Prof. Naci Görür, a member of Turkey's The Science Academy, said the southern delta of Kanal Istanbul will be "violently impacted" by the long-awaited Istanbul earthquake. Görür said that the land surrounding the southern mouth of the canal, between the two Çekmece Lakes, contained many fault lines, and the continent shelf was highly fragmented, a huge risk in a possible earthquake.
Residents of the Gürgen village in the Black Sea province of Rize's Güneysu district--the hometown of President Recep Tayyip Erdoğan's father--protested against the construction of a hydroelectric powerplant. “The operation here is against the law and has no legal basis, leave our village, we will not give you permission to take our land and destroy our river,” the villagers said.
Founder of Turkey's first environmental association and nicknamed "Grandpa Earth," Hayrettin Karaca died at the age of 97. Best known for establishing the Turkish Foundation for Combating Soil Erosion (TEMA), Karaca was awarded the Forest Hero Award from the United Nations in 2013. “We are deeply sorry for the loss of our Founding Honorary President and our Grandpa Earth, Mr. Hayrettin Karaca.” TEMA said on Twitter.
The environmental impact assessment for the controversial Kanal Istanbul project has been approved, Minister of Environment and Urbanization Murat Kurum said. The project has caused a public outcry due to its environmental effects on the local fauna and flora and for its consequences in a potential earthquake. Istanbul residents formed lines at the Provincial Environment and Urbanization Directorate to object to what President Recep Tayyip Erdoğan calls his dream.
The ruling Justice and Development Party (AKP) submitted a bill to parliament with 37 articles, including one that would enable the construction of a presidential palace in the historic town of Ahlat on the coast of Lake Van, the country's largest lake. With President Recep Tayyip Erdoğan's instructions, coastal laws were altered via a regulation in January of last year, potentially paving the way for the construction of the palace in Ahlat, which would involve filling in part of the coastline.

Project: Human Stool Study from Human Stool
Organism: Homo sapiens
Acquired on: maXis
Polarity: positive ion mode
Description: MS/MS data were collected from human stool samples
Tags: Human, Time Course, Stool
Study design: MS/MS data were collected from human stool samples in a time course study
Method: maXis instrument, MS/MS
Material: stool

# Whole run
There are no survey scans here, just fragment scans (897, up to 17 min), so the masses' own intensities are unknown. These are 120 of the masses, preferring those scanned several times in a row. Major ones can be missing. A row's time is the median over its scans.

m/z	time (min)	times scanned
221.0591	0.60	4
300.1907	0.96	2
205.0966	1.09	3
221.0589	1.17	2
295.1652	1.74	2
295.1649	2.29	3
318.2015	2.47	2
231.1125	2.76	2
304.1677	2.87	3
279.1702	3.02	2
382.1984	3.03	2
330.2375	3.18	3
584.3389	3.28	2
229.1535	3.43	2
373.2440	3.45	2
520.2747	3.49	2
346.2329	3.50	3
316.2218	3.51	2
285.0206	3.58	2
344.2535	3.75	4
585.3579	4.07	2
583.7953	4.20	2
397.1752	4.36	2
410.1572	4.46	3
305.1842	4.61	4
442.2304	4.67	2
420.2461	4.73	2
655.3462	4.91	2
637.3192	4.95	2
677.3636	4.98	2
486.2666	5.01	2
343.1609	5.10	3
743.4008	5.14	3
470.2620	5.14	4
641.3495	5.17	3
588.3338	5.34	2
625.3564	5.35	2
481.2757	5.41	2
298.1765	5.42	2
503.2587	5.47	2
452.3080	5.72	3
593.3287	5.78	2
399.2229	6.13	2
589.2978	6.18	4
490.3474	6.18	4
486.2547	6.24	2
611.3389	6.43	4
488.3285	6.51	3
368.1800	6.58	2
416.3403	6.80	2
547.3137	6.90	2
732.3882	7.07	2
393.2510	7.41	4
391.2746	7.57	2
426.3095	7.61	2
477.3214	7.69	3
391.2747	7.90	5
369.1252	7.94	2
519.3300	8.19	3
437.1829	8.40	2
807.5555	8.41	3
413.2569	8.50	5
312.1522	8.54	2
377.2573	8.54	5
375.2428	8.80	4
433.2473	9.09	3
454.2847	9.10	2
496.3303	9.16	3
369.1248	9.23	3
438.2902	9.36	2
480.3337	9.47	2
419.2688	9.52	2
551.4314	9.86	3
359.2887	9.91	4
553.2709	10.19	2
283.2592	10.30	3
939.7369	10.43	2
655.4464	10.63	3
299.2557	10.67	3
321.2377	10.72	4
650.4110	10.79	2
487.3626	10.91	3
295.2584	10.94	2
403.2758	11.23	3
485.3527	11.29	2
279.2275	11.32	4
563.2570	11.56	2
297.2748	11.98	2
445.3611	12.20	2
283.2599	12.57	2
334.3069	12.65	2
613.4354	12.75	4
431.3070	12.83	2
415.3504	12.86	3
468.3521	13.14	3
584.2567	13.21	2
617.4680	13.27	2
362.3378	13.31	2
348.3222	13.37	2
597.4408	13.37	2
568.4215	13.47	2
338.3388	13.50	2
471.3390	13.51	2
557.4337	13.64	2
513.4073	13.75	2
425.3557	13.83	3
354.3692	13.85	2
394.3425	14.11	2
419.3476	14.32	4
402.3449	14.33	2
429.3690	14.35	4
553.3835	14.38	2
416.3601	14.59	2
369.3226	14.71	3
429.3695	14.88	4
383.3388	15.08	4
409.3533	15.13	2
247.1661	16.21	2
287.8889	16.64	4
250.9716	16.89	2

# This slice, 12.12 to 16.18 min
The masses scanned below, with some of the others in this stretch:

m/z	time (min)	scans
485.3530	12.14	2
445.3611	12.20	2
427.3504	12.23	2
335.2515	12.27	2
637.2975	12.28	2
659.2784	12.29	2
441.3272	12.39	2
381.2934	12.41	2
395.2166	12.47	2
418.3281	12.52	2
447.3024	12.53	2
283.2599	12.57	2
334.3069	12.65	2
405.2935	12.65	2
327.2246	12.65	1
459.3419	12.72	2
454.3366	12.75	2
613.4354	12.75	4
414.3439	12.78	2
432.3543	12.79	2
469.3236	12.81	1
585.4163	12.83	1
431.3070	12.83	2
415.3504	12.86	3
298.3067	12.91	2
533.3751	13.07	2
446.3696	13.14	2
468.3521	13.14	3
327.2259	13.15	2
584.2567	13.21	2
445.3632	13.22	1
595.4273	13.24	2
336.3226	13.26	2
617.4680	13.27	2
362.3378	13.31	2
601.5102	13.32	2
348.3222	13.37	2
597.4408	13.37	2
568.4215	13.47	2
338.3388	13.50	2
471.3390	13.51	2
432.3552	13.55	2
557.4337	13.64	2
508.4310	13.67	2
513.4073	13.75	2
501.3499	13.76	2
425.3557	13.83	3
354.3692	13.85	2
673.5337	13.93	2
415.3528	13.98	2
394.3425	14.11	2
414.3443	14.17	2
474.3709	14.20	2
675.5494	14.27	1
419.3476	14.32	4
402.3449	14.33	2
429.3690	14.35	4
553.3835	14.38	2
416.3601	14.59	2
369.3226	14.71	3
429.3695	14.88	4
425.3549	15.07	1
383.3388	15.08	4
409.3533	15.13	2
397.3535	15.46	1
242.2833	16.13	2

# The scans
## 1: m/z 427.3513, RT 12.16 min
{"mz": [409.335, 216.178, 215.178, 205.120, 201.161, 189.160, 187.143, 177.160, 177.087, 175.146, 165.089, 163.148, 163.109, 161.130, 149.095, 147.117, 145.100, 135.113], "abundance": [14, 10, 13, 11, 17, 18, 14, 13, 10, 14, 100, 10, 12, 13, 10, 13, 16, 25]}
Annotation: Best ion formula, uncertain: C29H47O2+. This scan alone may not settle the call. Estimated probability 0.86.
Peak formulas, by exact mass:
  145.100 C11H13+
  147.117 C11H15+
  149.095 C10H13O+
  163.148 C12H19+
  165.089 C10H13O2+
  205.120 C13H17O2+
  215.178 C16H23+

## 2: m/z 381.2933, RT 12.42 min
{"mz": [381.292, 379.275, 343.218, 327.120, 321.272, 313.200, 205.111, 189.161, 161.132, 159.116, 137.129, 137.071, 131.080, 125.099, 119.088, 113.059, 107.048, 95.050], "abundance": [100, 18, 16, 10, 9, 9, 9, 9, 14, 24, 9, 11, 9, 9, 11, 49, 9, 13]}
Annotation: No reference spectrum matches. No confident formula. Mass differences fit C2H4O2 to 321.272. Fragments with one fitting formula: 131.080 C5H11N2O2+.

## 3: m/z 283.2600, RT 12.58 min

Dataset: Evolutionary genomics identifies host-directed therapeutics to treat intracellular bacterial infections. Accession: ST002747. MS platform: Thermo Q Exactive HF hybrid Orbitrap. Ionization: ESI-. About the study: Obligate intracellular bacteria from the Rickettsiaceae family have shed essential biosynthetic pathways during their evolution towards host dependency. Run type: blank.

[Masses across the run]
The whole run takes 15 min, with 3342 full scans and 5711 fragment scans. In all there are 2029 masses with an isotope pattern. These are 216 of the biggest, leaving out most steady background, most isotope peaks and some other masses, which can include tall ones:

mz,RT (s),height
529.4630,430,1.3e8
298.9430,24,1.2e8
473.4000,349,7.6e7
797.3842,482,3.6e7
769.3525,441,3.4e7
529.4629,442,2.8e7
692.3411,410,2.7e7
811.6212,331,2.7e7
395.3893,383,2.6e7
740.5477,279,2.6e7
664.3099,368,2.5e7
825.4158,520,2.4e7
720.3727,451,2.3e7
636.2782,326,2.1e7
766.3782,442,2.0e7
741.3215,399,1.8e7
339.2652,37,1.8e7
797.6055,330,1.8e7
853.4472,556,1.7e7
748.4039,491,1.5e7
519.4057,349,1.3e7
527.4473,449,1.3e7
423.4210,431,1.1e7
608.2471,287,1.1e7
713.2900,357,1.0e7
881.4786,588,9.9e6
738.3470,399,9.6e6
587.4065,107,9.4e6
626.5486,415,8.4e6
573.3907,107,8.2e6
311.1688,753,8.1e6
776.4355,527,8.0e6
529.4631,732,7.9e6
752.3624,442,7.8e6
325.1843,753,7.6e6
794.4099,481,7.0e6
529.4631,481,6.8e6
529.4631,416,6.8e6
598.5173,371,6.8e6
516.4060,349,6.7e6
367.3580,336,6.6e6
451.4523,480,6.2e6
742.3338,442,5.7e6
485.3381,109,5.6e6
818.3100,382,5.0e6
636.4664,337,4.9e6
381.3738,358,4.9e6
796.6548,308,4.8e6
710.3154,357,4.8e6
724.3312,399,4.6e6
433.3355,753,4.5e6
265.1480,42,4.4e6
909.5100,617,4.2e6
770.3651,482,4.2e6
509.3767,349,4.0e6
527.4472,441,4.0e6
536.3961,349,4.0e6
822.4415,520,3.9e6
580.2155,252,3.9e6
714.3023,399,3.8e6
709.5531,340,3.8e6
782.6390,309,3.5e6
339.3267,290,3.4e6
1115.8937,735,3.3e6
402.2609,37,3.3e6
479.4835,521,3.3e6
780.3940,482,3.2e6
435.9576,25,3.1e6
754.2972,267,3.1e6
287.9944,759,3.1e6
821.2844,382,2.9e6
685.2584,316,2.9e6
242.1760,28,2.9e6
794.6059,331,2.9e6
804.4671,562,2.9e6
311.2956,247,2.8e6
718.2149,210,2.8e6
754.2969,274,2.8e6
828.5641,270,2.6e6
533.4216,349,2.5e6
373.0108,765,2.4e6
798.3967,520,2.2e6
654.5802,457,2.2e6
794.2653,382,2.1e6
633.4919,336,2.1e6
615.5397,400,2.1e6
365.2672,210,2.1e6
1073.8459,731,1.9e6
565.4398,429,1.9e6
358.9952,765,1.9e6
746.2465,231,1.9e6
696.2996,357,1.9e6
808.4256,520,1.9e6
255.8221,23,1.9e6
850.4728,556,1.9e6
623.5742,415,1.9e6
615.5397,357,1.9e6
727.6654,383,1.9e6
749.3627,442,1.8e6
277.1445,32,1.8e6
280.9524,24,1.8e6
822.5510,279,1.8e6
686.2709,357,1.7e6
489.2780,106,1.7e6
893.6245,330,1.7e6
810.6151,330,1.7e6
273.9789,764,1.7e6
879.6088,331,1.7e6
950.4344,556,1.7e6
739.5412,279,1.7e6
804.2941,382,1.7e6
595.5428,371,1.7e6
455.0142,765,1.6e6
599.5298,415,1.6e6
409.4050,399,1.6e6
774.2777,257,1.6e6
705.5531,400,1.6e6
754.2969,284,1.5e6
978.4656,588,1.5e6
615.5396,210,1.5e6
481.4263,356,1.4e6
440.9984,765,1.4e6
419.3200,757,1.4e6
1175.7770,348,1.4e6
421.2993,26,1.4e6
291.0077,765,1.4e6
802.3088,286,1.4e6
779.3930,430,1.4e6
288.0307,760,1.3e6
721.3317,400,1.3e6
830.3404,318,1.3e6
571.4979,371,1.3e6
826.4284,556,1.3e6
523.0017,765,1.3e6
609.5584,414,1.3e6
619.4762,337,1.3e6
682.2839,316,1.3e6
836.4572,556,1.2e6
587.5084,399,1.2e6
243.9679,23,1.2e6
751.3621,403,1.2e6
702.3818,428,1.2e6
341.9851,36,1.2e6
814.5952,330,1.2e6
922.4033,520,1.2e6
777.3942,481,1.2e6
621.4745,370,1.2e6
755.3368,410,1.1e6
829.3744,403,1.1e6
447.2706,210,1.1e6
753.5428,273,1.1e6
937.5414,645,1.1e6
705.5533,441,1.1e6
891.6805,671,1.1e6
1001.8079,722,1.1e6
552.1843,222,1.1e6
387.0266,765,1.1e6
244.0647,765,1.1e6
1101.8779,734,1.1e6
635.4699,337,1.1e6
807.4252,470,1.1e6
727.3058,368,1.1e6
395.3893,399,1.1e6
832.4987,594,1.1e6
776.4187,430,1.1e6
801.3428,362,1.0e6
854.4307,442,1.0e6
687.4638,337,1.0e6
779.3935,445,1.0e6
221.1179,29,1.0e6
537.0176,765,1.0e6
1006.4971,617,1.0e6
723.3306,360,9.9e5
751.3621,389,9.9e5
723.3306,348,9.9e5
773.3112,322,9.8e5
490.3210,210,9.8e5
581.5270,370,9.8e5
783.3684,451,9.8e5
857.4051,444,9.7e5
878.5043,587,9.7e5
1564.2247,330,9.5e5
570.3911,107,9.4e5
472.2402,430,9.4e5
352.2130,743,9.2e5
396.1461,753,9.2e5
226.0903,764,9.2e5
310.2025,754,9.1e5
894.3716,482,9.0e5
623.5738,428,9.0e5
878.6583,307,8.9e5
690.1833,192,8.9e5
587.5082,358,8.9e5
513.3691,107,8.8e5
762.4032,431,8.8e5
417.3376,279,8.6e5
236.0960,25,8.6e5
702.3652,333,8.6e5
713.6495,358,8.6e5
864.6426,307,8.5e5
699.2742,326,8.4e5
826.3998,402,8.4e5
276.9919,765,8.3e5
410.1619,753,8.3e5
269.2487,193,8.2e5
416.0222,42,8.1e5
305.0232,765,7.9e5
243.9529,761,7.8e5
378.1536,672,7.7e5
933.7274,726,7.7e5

The Metsamor Nuclear Power Plant, located in Armenia 16 kilometers from the eastern Turkish province of Iğdır, has become the subject of a parliamentary inquiry. In response to a question from main opposition CHP's deputy Deniz Yavuzyılmaz, Minister of Foreign Affairs Mevlüt Çavuşoğlu said that the plant, which is functioning with outdated technology, presents a great risk to the region but did not specify what, if any, precautions were being taken on Turkey's part.
Kanal Istanbul is a land rent project just like all the other projects built by the ruling Justice and Development Party (AKP), Transport and Infrastructure Minister Cahit Turhan said, while asking "Why would we do projects that are not profitable?" "Our projects aim to bring income to this country. What does land rent mean? It means profit," Turhan said.
A workshop on the potential effects of the controversial Kanal Istanbul project was organized by the Istanbul Metropolitan Municipality on Jan. 10. The project will lead to the destruction of marine life in the Marmara Sea and Black Sea and will increase the salinity of water resources, thereby harming agricultural lands, according to several panelists at the workshop.
Residents of the Thracean village of Çukurpınar have presented a petition to the Ministry of Environment and Forestry to halt the expansion of a nearby stone quarry, a project that would result in tens of thousands of trees being cut down.
A recent change in legislation now exempts Turkey's thermal power plants from having to improve their ash waste storage. The main opposition CHP described this as a favor granted by the government.
Six fossil fuel plants – five completely and one partially – have been sealed off for failing to install stack filters, Environment and Urbanization Minister Murat Kurum said. The plants were held accountable for failure to comply with the preventative measures that were finalized when President Recep Tayyip Erdoğan vetoed a bill that proposed to postpone the installation of stack filters in 15 plants for two and a half years.
Turkey's Environment and Urbanization Ministry has raised fines on throwing thrash on streets. The fine for littering was increased to 351 Turkish liras from 287 liras, while the fine for businesses causing air pollution was increased to 88,499 liras from 72,197 liras. The ministry also increased fines for supermarkets that give plastic bags for free.
Humans are to be blamed for the ongoing forest fires that have engulfed Turkey's Black Sea region, and not natural causes, Forestry and Agriculture Minister Bekir Pakdemirli has said. The minister said the police will investigate if it was human negligence or malice that caused the fires.
Crayfish have been spotted in a reservoir that feeds into Van Lake, threatening the existence of the local pearl mullet, aka Van Fish. Crayfish feed on fish eggs, and their presence in the closed basin of Van Lake might lead to the extinction of the Van Fish, leaving 15,000 locals without a source of income.
The Patara region and Fırnaz Bay, two touristic destinations known for their natural beauty, will remain Grade 1 natural protection areas thanks to a successful legal battle against a decision to downgrade their status. The Ministry of Environment and Urbanization had downgraded the level of protection granted to these two sites following an assessment by a private firm.